Marcel Schwantes chats with Harold MacDowell, an icon in the servant-leadership movement. Harold is the CEO of TDIndustries, a $631M company with over 2600 “partners” (employees) in the company. TD has made the Fortune Magazine Best Companies to Work For list for 17 consecutive years under Harold’s leadership. Marcel and Harold discuss the two sides of servant-leadership, and its personal as well as business impact.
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● Servant-leadership stems from a genuine desire to help others grow. It is placing the growth of other people above your own personal growth. Helping others grow creates more opportunities for the servant-leader. [3:41]
● Servant-leadership is a two-sided coin. Many people struggle to reconcile the two ideas because servant is equated with being soft, while leader connotes being tough and sometimes even mean. Unless they have had a role model, leaders find it hard to be comfortable with being transparent, showing vulnerability, and asking others to do the same. However, a servant leader must be willing to listen and empathize, while at the same time setting clear expectations and holding others accountable. [ 5:35]
● The most important questions leaders should ask employees are, Are you getting regular feedback from your supervisor? Are they telling you what they appreciate, but also what you need to do to be more effective? [7:56]
● Harold emphasizes that the only thing TD has to sell is the gifts and talents of its people. They use an upside-down organizational chart to help them remember that the most important people inside TD are the frontline partners, the skilled tradespeople who do the most difficult jobs for the company every day. Without them, Harold says, he doesn’t have a job. [10:00]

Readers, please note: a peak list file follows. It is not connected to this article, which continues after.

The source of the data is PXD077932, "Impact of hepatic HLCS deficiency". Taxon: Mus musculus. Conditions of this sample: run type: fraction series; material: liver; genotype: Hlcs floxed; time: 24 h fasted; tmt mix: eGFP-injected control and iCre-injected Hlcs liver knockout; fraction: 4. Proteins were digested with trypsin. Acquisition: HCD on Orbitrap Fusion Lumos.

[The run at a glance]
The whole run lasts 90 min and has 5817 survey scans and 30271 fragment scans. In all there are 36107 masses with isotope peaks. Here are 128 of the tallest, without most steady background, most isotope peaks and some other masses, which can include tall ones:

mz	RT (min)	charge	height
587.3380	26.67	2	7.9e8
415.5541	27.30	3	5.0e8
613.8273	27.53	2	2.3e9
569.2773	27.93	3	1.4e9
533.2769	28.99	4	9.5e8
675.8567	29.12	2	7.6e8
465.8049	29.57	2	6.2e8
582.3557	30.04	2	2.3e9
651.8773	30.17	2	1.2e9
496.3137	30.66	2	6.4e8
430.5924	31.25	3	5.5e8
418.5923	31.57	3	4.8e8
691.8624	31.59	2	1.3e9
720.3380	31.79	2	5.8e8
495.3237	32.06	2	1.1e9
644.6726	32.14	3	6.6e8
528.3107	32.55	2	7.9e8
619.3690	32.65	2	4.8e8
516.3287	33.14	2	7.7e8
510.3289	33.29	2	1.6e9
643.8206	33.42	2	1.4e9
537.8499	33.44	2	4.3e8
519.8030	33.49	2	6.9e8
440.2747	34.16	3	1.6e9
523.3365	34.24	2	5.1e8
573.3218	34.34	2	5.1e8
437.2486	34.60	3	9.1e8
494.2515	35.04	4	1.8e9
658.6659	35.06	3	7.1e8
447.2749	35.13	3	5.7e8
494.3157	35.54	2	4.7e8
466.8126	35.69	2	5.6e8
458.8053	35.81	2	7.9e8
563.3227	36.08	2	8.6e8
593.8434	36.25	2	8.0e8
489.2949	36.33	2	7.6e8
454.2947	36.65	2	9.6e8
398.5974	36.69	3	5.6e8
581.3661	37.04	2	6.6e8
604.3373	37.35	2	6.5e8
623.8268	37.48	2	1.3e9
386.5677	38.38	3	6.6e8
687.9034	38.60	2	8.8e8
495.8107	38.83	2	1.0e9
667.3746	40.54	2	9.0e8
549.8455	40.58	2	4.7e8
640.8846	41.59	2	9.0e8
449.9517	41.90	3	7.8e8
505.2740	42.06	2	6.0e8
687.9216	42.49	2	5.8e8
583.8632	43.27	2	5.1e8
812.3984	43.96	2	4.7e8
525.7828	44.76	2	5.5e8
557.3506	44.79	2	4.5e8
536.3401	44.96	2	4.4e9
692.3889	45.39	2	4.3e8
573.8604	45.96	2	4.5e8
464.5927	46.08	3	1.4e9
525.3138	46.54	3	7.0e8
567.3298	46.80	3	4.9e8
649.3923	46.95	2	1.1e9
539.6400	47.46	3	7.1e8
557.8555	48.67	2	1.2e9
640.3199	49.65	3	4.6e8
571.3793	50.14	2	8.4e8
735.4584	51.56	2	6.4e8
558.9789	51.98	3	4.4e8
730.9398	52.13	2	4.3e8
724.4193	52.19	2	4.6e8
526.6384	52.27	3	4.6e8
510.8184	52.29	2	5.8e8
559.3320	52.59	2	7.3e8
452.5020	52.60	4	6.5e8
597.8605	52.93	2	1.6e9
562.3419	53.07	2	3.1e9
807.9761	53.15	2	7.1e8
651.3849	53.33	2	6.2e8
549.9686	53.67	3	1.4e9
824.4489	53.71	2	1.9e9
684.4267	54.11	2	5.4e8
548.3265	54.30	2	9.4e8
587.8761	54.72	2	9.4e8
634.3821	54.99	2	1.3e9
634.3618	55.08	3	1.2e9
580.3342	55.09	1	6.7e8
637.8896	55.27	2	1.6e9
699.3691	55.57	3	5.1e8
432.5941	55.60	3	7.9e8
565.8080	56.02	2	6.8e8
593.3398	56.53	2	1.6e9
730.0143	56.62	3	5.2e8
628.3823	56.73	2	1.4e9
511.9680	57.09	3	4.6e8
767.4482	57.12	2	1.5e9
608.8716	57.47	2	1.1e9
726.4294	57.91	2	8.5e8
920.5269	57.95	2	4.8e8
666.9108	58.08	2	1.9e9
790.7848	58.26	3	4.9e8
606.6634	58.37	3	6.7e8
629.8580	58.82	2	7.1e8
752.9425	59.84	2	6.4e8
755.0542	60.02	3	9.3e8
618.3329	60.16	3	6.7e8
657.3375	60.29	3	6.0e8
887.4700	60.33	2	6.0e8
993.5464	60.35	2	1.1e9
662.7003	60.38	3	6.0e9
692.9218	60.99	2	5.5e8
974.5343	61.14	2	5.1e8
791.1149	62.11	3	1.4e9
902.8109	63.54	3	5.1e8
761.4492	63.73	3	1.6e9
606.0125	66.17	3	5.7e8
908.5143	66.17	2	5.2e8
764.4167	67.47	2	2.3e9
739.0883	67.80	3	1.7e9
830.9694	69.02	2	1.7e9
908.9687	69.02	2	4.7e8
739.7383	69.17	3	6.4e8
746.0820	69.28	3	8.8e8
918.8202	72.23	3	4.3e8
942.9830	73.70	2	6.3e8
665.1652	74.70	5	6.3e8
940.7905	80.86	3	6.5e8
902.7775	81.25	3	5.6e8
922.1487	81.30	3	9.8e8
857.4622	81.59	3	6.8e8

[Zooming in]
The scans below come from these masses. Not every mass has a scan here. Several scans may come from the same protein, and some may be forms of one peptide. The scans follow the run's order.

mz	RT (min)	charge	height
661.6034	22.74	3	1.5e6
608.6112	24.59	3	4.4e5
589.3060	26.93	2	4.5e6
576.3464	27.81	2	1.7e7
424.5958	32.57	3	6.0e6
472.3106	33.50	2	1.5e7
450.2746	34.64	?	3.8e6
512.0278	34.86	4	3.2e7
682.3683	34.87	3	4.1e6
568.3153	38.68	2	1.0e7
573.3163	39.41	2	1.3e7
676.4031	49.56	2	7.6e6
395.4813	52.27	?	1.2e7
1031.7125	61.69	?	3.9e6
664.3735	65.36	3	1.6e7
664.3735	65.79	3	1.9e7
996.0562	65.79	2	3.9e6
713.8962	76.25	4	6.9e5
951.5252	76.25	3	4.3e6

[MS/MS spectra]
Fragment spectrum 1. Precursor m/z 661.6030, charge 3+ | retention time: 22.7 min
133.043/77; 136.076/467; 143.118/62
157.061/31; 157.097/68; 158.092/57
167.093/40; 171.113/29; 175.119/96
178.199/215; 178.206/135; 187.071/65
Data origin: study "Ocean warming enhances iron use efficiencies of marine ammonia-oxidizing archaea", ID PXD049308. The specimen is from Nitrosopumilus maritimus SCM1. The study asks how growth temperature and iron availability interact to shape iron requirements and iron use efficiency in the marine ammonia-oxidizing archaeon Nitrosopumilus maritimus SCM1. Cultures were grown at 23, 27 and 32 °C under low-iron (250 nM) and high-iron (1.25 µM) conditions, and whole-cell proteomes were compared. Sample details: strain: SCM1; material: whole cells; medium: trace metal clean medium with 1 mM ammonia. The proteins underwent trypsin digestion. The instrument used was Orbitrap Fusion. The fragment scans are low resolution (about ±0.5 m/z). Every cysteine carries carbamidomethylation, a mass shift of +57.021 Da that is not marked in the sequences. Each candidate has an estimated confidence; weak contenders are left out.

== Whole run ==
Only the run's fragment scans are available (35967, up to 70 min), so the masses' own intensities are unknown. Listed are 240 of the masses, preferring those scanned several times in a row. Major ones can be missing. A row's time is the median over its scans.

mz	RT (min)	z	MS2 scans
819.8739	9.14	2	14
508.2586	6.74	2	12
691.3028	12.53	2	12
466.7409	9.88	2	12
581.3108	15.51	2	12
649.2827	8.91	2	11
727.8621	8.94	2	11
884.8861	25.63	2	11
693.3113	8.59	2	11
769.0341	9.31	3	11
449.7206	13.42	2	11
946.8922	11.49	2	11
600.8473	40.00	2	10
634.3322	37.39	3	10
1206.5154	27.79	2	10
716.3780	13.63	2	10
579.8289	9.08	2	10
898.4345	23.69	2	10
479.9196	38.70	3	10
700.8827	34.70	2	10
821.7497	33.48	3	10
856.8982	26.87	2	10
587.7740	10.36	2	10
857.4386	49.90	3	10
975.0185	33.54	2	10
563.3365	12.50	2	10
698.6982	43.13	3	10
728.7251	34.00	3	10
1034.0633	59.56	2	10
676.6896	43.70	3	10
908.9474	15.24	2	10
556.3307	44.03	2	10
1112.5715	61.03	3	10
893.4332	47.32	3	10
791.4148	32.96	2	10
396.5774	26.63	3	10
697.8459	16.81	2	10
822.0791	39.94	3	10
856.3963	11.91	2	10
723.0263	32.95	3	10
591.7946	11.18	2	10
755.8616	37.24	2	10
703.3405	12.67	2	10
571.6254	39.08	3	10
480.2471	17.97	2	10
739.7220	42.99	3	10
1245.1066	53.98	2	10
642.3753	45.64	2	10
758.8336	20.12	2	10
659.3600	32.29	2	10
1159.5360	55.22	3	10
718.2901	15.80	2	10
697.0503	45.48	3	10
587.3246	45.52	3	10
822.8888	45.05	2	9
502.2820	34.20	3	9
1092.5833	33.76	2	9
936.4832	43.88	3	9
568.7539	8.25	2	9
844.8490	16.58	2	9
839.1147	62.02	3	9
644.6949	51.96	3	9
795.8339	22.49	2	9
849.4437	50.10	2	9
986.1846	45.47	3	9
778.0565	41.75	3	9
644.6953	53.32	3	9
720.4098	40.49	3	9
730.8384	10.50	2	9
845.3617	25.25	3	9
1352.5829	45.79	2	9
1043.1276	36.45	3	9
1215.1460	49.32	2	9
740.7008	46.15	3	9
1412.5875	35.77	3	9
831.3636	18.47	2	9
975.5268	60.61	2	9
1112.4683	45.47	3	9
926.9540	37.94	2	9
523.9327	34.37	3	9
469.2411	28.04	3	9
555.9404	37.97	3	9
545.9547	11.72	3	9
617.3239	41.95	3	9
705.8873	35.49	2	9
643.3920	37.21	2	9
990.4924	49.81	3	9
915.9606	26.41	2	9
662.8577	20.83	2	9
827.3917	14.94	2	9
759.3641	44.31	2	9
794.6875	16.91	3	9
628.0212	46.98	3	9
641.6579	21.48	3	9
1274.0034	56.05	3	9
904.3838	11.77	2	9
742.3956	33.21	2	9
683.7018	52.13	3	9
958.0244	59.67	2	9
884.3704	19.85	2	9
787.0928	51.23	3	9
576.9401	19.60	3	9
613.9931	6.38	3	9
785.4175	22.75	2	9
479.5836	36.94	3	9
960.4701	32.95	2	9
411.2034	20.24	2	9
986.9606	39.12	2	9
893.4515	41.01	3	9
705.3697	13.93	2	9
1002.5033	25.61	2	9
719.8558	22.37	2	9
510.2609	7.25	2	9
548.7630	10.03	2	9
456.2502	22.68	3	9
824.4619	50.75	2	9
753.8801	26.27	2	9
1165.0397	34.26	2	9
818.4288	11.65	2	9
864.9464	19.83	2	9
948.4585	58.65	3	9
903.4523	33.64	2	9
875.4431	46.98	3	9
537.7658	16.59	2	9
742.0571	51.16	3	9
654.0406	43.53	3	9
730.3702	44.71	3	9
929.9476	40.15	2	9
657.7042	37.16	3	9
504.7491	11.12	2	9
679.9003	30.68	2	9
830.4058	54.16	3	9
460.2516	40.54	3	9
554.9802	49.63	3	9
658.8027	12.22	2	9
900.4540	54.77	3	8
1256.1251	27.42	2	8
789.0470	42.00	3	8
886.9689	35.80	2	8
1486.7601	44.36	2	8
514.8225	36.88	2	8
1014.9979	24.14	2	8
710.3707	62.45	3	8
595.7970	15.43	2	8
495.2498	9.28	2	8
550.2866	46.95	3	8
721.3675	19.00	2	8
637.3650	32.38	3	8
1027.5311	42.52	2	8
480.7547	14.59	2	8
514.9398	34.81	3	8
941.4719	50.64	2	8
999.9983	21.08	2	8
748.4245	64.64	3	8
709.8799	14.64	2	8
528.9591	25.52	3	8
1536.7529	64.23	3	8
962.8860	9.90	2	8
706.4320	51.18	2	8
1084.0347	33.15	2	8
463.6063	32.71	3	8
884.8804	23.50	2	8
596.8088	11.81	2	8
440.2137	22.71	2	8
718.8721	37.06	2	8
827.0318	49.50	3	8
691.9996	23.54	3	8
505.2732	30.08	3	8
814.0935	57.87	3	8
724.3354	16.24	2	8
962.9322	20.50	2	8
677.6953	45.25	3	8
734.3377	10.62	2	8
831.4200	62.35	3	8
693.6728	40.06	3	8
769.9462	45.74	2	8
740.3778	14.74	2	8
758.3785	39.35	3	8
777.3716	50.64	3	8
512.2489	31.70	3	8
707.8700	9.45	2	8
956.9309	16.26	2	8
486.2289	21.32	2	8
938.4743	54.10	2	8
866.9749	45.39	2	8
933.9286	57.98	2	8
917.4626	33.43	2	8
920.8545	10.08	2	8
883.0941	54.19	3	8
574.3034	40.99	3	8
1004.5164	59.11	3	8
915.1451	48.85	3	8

● Harold explains why TD has not gone public. [12:23]
● Marcel quotes Ken Blanchard: “ Servant-leadership is love in action.” Love is manifested through growing your people, developing them, respecting them, and providing for their needs. Fear, on the other hand, is the barrier that causes people not to feel valued or give their best effort. Harold adds that the secret to improving the work environment is to drive out fear. When we get fear out of the environment and get everyone to open up and share their best ideas, we can all find the answers together. [14:10]
● Our most precious resource is our time. Harold divides his week into 5 appointment buckets, and details what those buckets are. [16:18]
● Our political leaders can benefit from using Robert Greenleaf’s best test. We can begin to resolve our political differences by asking these questions from the test:
1. Do those served grow as persons?
2. Do they, while being served, become healthier, wiser, freer, more autonomous, and more likely themselves to become servants?
● Servant-leadership has an enormous personal impact and a ripple effect on families and the community. It positively impacts future generations. On the business side, Harold finds that when we grow great servant-leaders, we grow people faster, we grow our business faster and we see great returns for our stockholders. [20:06]
- Kristen Hadeed: Can Cleaning Toilets Create Leaders? (Episode #17)
- Richard Sheridan: Creating Joy at Work (Episode #4)
- Ken Blanchard: Servant Leadership Is Something You Do (Episode #2)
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